The Northeast region includes portions of southeastern Canada, and is bordered in the United States by the Mississippi River and Atlantic Coast. The tribes of this region represented in the Museum’s cradleboard collection are the Iroquois (4) and (1) Oneida example specifically, Menominee (1), Mexican Kickapoo (2), Ojibwa/Chippewa (7), Potawatomi (3), Sauk (1), and Winnebago/Ho-Chunk (3).
The term “cradleboard” was inspired by the Northeastern cradle style. The typical design incorporates a flat rectangular, triangular, or trapezoidal backboard, usually about 60 centimeters long, with a curved wooden bow, or hoop. The ends of the bow insert into a carved wooden brace laid across the underside of the backboard and usually attached to it with hide lacing, nails, or screws. The main purpose of the bow was to protect the baby’s head should the cradle fall, but it was also frequently draped with a cloth or blanket to keep the child comfortable depending on the weather. Toys and amulets were frequently hung from the bow for the child’s amusement and spiritual protection. A wooden footrest or curved wooden foot guard was sometimes added and was generally nailed or laced to the backboard. Babies were often swaddled with sphagnum moss, shredded bark or rabbit or weasel skins which could act as a diaper, and then they were entirely wrapped with a blanket of hide or cloth. The swaddled child was secured to the board with cloth or hide bands and fastened with lacings. Two bands were common, one wrapped across the legs and another around the torso. Older bands were made of hide and sparsely decorated, while elaborate bead and porcupine quill floral designs, as well as geometric cloth appliqué were more frequently seen after the introduction of velvet and broadcloth.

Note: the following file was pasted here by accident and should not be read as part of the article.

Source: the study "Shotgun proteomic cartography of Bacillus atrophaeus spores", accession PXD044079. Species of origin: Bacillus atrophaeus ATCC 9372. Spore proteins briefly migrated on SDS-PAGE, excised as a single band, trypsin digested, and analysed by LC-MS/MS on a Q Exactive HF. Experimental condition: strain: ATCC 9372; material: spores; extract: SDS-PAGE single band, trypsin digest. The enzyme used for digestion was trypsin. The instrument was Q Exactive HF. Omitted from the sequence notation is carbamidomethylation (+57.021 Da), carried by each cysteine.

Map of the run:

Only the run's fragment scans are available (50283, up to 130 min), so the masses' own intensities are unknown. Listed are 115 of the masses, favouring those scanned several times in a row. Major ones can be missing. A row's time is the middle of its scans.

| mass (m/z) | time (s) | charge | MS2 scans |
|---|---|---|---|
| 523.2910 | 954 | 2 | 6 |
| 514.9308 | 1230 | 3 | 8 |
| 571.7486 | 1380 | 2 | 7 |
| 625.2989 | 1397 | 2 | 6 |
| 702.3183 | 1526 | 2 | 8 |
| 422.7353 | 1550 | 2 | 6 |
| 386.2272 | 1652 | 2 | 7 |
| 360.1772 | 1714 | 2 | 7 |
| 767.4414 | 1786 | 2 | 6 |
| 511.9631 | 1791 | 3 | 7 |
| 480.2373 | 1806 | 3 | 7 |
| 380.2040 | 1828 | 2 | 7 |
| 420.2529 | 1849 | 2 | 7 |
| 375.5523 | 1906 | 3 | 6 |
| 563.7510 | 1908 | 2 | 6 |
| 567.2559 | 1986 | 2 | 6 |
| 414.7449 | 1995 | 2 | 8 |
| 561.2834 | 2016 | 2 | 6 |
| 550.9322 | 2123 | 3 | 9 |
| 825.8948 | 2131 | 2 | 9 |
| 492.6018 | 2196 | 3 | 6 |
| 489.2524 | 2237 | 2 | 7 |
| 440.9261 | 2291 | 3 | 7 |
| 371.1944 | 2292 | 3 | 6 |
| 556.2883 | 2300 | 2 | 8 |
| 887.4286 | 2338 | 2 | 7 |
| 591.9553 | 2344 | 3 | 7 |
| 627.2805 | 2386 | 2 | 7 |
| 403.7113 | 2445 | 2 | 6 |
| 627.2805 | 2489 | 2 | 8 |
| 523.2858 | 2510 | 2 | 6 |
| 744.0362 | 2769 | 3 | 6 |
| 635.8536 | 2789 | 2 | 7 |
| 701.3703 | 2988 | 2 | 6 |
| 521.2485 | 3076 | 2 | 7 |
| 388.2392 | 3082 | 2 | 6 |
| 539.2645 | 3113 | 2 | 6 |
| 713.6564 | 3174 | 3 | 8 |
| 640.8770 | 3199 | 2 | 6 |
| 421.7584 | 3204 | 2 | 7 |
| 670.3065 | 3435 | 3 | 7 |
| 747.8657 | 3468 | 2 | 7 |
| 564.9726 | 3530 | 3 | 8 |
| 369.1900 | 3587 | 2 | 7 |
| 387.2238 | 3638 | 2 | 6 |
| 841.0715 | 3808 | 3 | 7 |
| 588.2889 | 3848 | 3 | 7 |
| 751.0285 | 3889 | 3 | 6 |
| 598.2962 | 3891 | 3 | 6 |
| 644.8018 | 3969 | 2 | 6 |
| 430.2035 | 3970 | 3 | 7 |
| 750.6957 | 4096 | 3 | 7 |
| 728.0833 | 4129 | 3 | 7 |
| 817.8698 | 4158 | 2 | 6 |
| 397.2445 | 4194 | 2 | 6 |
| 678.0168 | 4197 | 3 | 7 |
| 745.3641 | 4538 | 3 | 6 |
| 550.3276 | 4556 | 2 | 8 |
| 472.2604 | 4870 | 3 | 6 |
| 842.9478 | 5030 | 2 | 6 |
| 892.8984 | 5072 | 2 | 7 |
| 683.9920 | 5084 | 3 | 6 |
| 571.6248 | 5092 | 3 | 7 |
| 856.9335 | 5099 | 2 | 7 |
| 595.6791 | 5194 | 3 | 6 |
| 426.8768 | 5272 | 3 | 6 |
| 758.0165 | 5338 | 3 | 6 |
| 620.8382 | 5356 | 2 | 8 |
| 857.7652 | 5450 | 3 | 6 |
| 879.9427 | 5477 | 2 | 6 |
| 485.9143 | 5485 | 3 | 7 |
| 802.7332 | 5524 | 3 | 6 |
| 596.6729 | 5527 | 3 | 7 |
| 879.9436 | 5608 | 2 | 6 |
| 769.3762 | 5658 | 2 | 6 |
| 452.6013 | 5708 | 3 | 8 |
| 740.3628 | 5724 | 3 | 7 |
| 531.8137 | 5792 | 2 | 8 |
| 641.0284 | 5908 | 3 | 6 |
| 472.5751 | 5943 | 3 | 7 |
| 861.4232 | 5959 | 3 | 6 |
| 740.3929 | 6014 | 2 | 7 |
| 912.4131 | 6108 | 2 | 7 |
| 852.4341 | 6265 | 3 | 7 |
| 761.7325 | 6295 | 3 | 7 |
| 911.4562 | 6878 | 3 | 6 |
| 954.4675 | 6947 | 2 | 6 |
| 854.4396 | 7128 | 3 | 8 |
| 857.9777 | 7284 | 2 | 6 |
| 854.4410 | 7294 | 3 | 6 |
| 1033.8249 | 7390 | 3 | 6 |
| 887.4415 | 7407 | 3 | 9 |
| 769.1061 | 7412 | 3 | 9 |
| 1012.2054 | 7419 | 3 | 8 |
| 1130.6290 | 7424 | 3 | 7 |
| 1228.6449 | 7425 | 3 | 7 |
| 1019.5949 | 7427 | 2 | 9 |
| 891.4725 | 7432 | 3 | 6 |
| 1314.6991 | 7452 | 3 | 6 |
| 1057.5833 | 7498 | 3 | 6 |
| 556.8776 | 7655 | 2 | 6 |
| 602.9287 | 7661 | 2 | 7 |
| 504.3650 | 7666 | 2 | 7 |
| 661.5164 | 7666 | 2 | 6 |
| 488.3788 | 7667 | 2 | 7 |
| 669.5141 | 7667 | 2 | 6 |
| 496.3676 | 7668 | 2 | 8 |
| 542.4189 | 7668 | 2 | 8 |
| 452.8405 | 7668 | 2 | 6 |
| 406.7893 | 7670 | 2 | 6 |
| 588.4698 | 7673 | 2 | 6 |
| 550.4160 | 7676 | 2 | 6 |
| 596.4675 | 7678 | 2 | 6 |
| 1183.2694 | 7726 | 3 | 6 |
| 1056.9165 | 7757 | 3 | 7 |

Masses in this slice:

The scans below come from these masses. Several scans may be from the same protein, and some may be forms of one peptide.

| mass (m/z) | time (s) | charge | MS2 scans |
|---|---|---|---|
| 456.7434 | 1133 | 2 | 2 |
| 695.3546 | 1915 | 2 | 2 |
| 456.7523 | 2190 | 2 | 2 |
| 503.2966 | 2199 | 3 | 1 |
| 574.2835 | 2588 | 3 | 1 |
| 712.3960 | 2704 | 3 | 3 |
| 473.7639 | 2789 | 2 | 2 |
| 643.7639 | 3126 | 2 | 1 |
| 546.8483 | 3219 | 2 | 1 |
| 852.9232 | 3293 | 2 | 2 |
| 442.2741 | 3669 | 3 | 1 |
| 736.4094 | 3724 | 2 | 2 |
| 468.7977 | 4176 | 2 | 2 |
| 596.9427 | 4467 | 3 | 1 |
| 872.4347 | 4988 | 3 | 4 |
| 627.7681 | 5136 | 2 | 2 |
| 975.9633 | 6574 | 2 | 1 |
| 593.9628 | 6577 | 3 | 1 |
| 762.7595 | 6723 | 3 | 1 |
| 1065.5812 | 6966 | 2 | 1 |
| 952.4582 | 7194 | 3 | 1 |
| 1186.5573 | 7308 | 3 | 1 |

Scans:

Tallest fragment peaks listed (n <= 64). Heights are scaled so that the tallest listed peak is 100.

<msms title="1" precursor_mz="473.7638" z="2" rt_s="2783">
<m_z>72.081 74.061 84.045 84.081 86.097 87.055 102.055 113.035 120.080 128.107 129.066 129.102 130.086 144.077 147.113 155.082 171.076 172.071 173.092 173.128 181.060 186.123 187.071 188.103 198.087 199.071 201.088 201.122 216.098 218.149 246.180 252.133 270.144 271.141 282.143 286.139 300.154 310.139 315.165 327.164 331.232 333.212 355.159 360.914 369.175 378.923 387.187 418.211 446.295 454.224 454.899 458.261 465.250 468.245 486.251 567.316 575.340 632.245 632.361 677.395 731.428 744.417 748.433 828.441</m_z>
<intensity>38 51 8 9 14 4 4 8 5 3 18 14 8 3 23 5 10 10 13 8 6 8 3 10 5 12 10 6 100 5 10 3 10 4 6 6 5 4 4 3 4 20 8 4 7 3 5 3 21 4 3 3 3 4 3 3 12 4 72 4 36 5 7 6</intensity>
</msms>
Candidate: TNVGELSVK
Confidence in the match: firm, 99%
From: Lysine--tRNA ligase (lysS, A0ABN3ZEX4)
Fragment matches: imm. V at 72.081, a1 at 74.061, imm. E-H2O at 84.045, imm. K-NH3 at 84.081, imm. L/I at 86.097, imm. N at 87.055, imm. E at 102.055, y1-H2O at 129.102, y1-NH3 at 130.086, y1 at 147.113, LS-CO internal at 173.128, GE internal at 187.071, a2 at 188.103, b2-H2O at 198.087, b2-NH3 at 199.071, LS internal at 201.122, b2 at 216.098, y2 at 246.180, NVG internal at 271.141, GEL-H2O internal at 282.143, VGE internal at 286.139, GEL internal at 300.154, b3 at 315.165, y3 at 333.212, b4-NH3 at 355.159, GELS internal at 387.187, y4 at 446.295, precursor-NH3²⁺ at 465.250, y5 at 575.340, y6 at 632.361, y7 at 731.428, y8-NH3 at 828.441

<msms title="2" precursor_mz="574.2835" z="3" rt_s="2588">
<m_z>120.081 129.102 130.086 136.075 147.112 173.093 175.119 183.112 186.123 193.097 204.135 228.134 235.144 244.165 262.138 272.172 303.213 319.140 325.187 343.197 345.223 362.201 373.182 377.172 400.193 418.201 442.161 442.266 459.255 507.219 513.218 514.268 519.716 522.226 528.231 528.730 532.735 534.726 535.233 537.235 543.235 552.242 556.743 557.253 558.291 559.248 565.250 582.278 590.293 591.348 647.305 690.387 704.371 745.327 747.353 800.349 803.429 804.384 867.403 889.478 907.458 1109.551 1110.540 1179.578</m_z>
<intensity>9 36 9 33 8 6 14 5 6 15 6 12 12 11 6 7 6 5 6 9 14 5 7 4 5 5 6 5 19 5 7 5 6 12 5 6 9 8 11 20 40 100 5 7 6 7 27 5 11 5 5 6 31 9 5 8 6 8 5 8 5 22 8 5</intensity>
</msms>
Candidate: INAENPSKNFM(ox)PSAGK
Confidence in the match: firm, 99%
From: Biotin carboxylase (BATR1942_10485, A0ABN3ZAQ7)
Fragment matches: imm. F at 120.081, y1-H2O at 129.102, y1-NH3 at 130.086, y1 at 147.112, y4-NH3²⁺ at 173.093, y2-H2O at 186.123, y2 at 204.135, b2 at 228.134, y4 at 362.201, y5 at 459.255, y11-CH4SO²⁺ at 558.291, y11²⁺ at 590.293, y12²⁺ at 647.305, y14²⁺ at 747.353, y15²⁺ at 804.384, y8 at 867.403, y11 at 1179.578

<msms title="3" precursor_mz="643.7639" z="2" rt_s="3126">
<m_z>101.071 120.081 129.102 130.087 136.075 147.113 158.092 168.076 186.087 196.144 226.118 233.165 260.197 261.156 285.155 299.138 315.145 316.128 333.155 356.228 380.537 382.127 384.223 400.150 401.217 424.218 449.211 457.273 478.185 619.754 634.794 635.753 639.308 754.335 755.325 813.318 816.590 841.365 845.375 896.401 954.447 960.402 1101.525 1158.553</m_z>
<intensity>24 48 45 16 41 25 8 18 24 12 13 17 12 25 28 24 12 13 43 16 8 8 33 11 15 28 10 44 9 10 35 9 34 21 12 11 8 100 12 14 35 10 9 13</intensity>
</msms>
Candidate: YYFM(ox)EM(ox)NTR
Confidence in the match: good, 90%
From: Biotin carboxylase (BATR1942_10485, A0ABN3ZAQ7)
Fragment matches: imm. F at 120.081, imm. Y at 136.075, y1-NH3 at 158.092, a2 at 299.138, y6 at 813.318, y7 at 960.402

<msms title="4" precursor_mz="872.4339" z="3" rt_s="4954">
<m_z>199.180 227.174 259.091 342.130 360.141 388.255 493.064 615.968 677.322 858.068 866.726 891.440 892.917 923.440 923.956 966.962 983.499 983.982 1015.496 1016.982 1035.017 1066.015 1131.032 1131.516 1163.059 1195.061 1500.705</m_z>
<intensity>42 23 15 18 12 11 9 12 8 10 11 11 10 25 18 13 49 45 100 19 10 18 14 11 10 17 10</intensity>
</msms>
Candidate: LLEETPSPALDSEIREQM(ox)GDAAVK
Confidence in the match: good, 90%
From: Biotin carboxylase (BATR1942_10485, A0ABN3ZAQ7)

While most Native groups carried their cradles with a textile or leather strap tumpline laid across an adult’s forehead or chest, some groups like the Kickapoo only carried their children in their arms. If a cradle wasn’t to be had, mothers frequently placed their children on their back secured by a blanket. In the home, babies were often placed in hammocks or unwrapped and allowed to explore.
Some variations exist among Northeastern designs. Most cradles utilized a U-shaped foot guard that framed the child’s legs, but Iroquois cradles frequently included only a footrest in their designs. On some Potawatomi, Ojibwa, and Winnebago cradles, shapes or tabs were carved as decoration on the portions of the bow brace that extended beyond the backboard. In most Northeastern cradles, the only decoration was glass beads, ribbon, or quillwork on the wrapping bands or an ornament hung from the bow, but some Ojibwa and Iroquois cradles were decorated with incised carving and paint. Iroquois artists have created some of the most elaborate examples, often covering the entire exterior of the backboard with elaborate floral designs in a variety of colors.